|Teed Off||Backward||Local Call||Son-In-Law|
|Home, Sweet Home||Good News & Bad News|
|Its Never Too Late|
pious man who had reached the age of 105 suddenly stopped going to synagogue.
Alarmed by the old
fellow's absence after so many years of faithful attendance the Rabbi went
to see him. He found him in excellent health, so the Rabbi asked, "How
come after all these years we don't see you at services anymore?"
The old man looked around and lowered his voice. I'll tell you, Rabbi," he whispered. "When I got to be 90 I expected G-d to take me any day. But then I got to be 95, then 100, then 105. So I figured that G-d is very busy and must have forgotten about me ..... and I don't want to remind Him."
| Cohen & Levy are both
in the antique business across the street from each other, and have been
for years. Cohen hates Levy - he thinks he's a gonniff & a liar & an
ignorant bum, and says so publicly. Levy thinks the same about Cohen.
One day Levy leaves the door open to his shop and goes out for a few minutes. Cohen takes the opportunity to walk across the street and steal a magic lantern Levy has in the window. He gets it back to his shop and can't resist rubbing it. Naturally a genie pops out of the lantern.
"Cohen", says the genie, "because you have released me from a thousand years of confinement in the lantern, I will grant you one wish - anything you want - money, power, fame, anything. But because the lamp belongs to Levy, whatever it is you get, Levy will get twice as much."
"You mean," says Cohen, "if I ask for a million dollars, Levy gets two million?"
"That's right," says the genie, "and if you ask for a beautiful woman, Levy gets two beautiful women."
"All right, genie," says Cohen. "I know what I want."
"I wish I were half dead."
|What's For Dinner?|
main course at the big civic dinner was baked ham with glazed sweet potatoes.
Rabbi Cohen regretfully shook his head when the platter was passed to him.
"When," scolded Father Kelly playfully, "are you going to forget that silly rule of yours and eat ham like the rest of us?"
Without skipping a beat, Rabbi Cohen replied "At your wedding reception, Father Kelly."
|Mr. Shwartz goes to meet
his new son-in-law to be, Sol.
He says to Sol (who is very religious), "So nu, tell me Sol my boy what do you do?
"I study the Torah," he replies.
"But Sol, you are going to marry my daughter, how are going to feed and house her?"
"No problem," says Sol, "I study Torah and it says G-d will provide."
"But you will have children, how will you educate them?" asks Mr. Shwartz.
"No problem," says Sol, "I study Torah and it says G-d will provide."
Mr. Shwartz goes home and Mrs. Shwartz, his wife, anxiously asks what Sol is like.
"Well," says Mr. Shwartz, "he's a lovely boy, I only just met him and he already thinks I'm G-d."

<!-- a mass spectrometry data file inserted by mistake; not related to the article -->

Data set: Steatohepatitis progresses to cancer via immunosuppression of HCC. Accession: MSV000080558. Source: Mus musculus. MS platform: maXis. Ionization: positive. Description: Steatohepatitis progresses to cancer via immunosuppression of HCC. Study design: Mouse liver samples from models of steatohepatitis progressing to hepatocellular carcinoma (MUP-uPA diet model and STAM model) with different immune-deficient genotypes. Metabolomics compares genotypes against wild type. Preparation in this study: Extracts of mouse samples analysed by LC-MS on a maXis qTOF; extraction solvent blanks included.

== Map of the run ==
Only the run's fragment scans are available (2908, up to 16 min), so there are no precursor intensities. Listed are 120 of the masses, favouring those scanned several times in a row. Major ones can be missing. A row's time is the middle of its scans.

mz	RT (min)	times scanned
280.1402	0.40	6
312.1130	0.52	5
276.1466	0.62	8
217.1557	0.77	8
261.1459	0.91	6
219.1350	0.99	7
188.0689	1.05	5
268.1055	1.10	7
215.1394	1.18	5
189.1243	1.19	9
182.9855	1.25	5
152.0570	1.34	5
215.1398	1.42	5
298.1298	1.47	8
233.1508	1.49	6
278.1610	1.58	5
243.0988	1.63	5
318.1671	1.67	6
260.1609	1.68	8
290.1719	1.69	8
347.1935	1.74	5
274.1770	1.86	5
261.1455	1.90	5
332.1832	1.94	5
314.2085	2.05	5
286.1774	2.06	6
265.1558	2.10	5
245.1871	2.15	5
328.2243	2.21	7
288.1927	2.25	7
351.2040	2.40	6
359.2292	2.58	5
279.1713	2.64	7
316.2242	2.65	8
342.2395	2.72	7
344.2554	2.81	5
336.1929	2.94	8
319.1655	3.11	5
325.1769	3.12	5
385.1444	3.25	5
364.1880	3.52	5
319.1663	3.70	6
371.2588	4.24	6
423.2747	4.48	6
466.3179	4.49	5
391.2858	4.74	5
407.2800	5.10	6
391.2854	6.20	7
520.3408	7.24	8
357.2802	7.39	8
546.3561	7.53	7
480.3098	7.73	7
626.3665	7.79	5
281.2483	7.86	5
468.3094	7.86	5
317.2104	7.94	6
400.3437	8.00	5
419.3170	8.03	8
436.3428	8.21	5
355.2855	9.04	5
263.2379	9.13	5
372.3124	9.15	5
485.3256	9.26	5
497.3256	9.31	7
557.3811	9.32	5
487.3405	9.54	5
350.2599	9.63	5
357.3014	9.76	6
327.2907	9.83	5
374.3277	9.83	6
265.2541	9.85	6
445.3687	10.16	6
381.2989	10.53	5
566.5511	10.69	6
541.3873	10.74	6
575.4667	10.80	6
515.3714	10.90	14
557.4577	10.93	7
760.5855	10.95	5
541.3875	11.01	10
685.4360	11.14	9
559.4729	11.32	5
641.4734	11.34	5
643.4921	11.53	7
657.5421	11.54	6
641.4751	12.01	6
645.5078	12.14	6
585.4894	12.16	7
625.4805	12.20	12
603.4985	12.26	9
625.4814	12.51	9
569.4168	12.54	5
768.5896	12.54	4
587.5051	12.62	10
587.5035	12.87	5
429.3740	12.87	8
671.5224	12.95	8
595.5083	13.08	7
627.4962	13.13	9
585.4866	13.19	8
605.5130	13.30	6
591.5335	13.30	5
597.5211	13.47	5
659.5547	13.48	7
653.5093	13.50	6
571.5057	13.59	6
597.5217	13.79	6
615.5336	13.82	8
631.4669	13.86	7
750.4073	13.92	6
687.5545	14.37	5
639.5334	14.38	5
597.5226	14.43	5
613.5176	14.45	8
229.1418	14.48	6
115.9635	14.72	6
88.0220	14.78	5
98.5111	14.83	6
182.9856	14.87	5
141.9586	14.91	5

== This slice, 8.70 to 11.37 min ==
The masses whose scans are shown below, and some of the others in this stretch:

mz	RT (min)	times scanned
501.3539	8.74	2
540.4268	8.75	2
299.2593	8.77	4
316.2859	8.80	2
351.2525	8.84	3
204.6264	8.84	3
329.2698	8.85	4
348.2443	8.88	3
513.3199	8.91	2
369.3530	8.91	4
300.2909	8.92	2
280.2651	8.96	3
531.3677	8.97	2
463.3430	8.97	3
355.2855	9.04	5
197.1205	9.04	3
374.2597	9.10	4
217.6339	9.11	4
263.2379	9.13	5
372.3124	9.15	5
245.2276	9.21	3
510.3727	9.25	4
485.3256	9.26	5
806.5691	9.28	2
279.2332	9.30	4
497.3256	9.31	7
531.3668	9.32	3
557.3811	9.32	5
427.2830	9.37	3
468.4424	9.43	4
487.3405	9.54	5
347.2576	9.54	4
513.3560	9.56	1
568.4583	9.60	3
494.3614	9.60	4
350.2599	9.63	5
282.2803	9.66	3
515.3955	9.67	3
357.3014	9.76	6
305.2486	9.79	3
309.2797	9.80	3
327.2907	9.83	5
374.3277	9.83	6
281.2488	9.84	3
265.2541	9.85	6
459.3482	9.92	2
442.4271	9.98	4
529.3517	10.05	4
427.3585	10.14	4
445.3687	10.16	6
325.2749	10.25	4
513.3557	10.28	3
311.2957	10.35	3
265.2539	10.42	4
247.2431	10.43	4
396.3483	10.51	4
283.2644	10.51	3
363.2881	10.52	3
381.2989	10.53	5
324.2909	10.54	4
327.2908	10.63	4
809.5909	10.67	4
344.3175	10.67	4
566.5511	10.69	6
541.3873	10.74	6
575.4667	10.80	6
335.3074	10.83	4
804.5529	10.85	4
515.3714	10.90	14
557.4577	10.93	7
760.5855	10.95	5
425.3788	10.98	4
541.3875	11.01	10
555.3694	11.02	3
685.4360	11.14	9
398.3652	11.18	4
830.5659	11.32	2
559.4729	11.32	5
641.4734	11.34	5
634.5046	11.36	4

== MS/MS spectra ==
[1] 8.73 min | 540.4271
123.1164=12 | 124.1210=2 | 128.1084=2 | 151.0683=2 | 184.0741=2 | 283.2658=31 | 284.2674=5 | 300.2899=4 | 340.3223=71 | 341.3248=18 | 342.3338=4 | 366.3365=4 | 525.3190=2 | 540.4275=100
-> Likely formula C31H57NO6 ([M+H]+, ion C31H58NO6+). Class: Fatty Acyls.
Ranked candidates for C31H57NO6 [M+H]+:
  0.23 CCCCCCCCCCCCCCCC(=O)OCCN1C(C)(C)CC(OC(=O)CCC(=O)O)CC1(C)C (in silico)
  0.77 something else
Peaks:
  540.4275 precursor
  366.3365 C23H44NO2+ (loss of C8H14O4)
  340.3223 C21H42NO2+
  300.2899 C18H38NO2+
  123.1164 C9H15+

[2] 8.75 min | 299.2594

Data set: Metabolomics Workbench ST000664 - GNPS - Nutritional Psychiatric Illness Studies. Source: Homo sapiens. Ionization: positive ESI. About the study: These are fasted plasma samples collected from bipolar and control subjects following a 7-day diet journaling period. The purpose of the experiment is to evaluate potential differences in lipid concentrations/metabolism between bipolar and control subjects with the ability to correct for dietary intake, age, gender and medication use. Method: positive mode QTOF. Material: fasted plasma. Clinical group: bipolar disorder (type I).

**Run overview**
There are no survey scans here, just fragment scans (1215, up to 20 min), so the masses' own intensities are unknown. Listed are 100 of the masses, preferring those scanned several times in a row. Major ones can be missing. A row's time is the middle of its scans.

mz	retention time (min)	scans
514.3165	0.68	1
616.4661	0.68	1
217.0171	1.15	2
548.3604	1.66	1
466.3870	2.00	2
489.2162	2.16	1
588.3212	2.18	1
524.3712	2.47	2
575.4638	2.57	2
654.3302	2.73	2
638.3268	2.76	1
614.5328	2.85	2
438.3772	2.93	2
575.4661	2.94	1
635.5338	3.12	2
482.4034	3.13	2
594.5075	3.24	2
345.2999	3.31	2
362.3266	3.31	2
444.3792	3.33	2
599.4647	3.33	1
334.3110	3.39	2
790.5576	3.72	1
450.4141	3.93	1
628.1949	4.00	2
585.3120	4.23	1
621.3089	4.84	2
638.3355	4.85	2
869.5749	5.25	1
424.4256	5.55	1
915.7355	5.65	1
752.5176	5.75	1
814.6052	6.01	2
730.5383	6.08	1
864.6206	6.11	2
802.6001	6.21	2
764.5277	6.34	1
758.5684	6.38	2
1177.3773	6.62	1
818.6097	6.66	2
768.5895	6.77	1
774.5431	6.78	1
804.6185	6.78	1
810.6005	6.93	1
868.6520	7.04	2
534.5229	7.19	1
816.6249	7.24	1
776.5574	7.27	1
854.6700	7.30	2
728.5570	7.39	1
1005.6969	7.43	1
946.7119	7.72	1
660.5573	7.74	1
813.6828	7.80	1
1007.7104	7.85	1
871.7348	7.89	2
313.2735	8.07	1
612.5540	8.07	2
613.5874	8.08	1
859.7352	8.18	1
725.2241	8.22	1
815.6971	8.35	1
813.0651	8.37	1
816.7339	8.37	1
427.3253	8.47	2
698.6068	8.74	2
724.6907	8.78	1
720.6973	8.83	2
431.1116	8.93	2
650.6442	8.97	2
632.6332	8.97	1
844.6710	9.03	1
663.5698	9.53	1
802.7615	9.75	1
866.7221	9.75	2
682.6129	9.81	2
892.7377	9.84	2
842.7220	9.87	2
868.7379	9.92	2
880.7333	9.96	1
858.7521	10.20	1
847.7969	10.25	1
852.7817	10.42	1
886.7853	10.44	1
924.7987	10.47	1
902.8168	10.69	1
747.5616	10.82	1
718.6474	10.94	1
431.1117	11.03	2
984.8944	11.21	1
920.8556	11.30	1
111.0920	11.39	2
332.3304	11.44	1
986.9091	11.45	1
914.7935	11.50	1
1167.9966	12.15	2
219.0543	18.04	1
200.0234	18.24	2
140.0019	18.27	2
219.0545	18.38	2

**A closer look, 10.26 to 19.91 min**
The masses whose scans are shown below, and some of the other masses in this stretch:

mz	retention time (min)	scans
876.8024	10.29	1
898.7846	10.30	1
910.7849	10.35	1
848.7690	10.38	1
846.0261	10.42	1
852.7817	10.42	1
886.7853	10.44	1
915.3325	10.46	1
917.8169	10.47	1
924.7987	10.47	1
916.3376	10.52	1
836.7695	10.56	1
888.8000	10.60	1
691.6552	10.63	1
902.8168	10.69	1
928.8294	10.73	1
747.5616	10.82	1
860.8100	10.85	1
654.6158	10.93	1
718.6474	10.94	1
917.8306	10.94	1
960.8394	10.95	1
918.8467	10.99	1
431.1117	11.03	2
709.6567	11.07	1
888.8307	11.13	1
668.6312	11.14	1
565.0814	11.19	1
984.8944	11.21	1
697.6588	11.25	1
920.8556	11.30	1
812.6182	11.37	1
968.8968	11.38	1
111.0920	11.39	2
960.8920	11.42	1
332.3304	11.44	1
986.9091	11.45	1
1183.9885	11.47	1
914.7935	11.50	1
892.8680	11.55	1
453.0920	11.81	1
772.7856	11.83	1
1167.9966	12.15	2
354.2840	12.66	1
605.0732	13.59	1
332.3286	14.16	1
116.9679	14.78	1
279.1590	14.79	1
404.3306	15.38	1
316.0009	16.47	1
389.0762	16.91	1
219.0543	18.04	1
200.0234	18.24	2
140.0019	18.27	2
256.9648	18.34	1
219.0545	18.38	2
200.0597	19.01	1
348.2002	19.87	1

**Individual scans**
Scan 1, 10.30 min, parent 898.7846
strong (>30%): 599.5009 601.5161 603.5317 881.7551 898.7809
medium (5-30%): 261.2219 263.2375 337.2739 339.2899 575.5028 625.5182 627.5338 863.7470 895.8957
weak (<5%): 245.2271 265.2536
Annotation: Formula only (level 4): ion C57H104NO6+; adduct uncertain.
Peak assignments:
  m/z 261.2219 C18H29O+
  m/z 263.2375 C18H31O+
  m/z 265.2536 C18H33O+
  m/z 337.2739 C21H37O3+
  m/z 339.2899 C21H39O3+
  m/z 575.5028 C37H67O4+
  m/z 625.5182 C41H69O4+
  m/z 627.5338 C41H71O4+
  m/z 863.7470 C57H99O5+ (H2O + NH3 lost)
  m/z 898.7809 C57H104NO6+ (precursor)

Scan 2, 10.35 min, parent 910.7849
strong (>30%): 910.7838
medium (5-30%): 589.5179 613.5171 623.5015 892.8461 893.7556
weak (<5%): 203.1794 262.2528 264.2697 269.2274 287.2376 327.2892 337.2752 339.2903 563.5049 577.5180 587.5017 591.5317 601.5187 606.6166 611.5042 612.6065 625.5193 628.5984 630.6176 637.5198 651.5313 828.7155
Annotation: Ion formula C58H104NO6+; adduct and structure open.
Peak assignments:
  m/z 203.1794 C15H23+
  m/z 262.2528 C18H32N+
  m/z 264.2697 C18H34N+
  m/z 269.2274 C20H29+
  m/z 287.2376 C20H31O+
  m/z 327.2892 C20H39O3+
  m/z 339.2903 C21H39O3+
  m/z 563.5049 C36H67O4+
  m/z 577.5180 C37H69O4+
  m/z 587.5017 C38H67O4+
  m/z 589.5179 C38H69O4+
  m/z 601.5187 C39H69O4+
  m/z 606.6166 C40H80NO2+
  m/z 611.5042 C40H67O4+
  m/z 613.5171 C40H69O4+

|Home, Sweet Home|
good, old American Jew felt the death is close and asked his sons to take
to the Holy Land, to die there and be buried in Jerusalem.
The loving sons did as he asked, brought him to Jerusalem, put him in a hospital and waited for death to come. However, once in Jerusalem the old man felt better and better and in some weeks was again strong, healthy and full of life. He called upon his sons and told them: " Take me quickly back to the United States."
The sons were somehow disappointed and asked: "Father how come? You said you want to die in the Holy Land and be buried in Jerusalem!'
"Yes," answered the father, to die it's OK but to live here....!?"
|To Err Is Human|
the Synagogue got really fed up with its Rabbi. The Executive Committee
and one-too-reluctantly, concluded that they'd have to let him go. Trouble
was - who'd want to take him - especially if it got out that he'd been
So the Executive Committee decided to give him a glowing letter of recommendation. It compared the Rabbi to Shakespeare, Moses and even G-d Himself. The recommendation was so warm that within six weeks the Rabbi succeeded in securing himself a pulpit in a major upwardly-mobile Synagogue 500 miles away, at twice his original salary and with three junior Rabbis working under him.
Needless to say, in a couple of months the Rabbi's new employers began to observe some of his imperfections. The President of the Rabbi's new pulpit angrily called the President of the old Synagogue charging "We employed this man mostly on the basis of your recommendation. How could you possibly compare him to Shakespeare, Moses and even G-d Himself, when he can't string together a correct sentence in English, when his knowledge of Hebrew is worse than mine and that on top of everything
else, he's a liar, a cheat and an all-round low-life ?"
"Simple," answered his colleague. "Like Shakespeare he has no Hebrew or Jewish knowledge. Like Moses, he can't speak English, and like G-d Himself - 'Er is nisht kan mentch (He's not a human being!)"
|Good News And Bad News|
was sitting in the Egyptian ghetto. Things were terrible: Pharaoh wouldn't
even speak to him. The rest of the Israelites were mad at him and making
the overseers even more irritable than usual, etc. He was about ready to
Suddenly a booming, sonorous voice spoke from above:
"You, Moses, heed me ! I have good news, and bad news."
Moses was staggered. The voice continued:
"You, Moses, will lead the People of Israel from bondage. If Pharaoh refuses to release your bonds, I will smite Egypt with a rain of frogs"
"You, Moses, will lead the People of Israel to the Promised Land. If Pharaoh blocks your way, I will smite Egypt with a plague of Locust."
"You, Moses, will lead the People of Israel to freedom and safety. If Pharaoh's army pursues you, I will part the waters of the Red Sea to open your path to the Promised Land."
Moses was stunned. He stammered, "That's.... that's fantastic. I can't believe it! --- But what's the bad news?"
"You, Moses, must write the Environmental Impact Statement."
|A Penny Saved|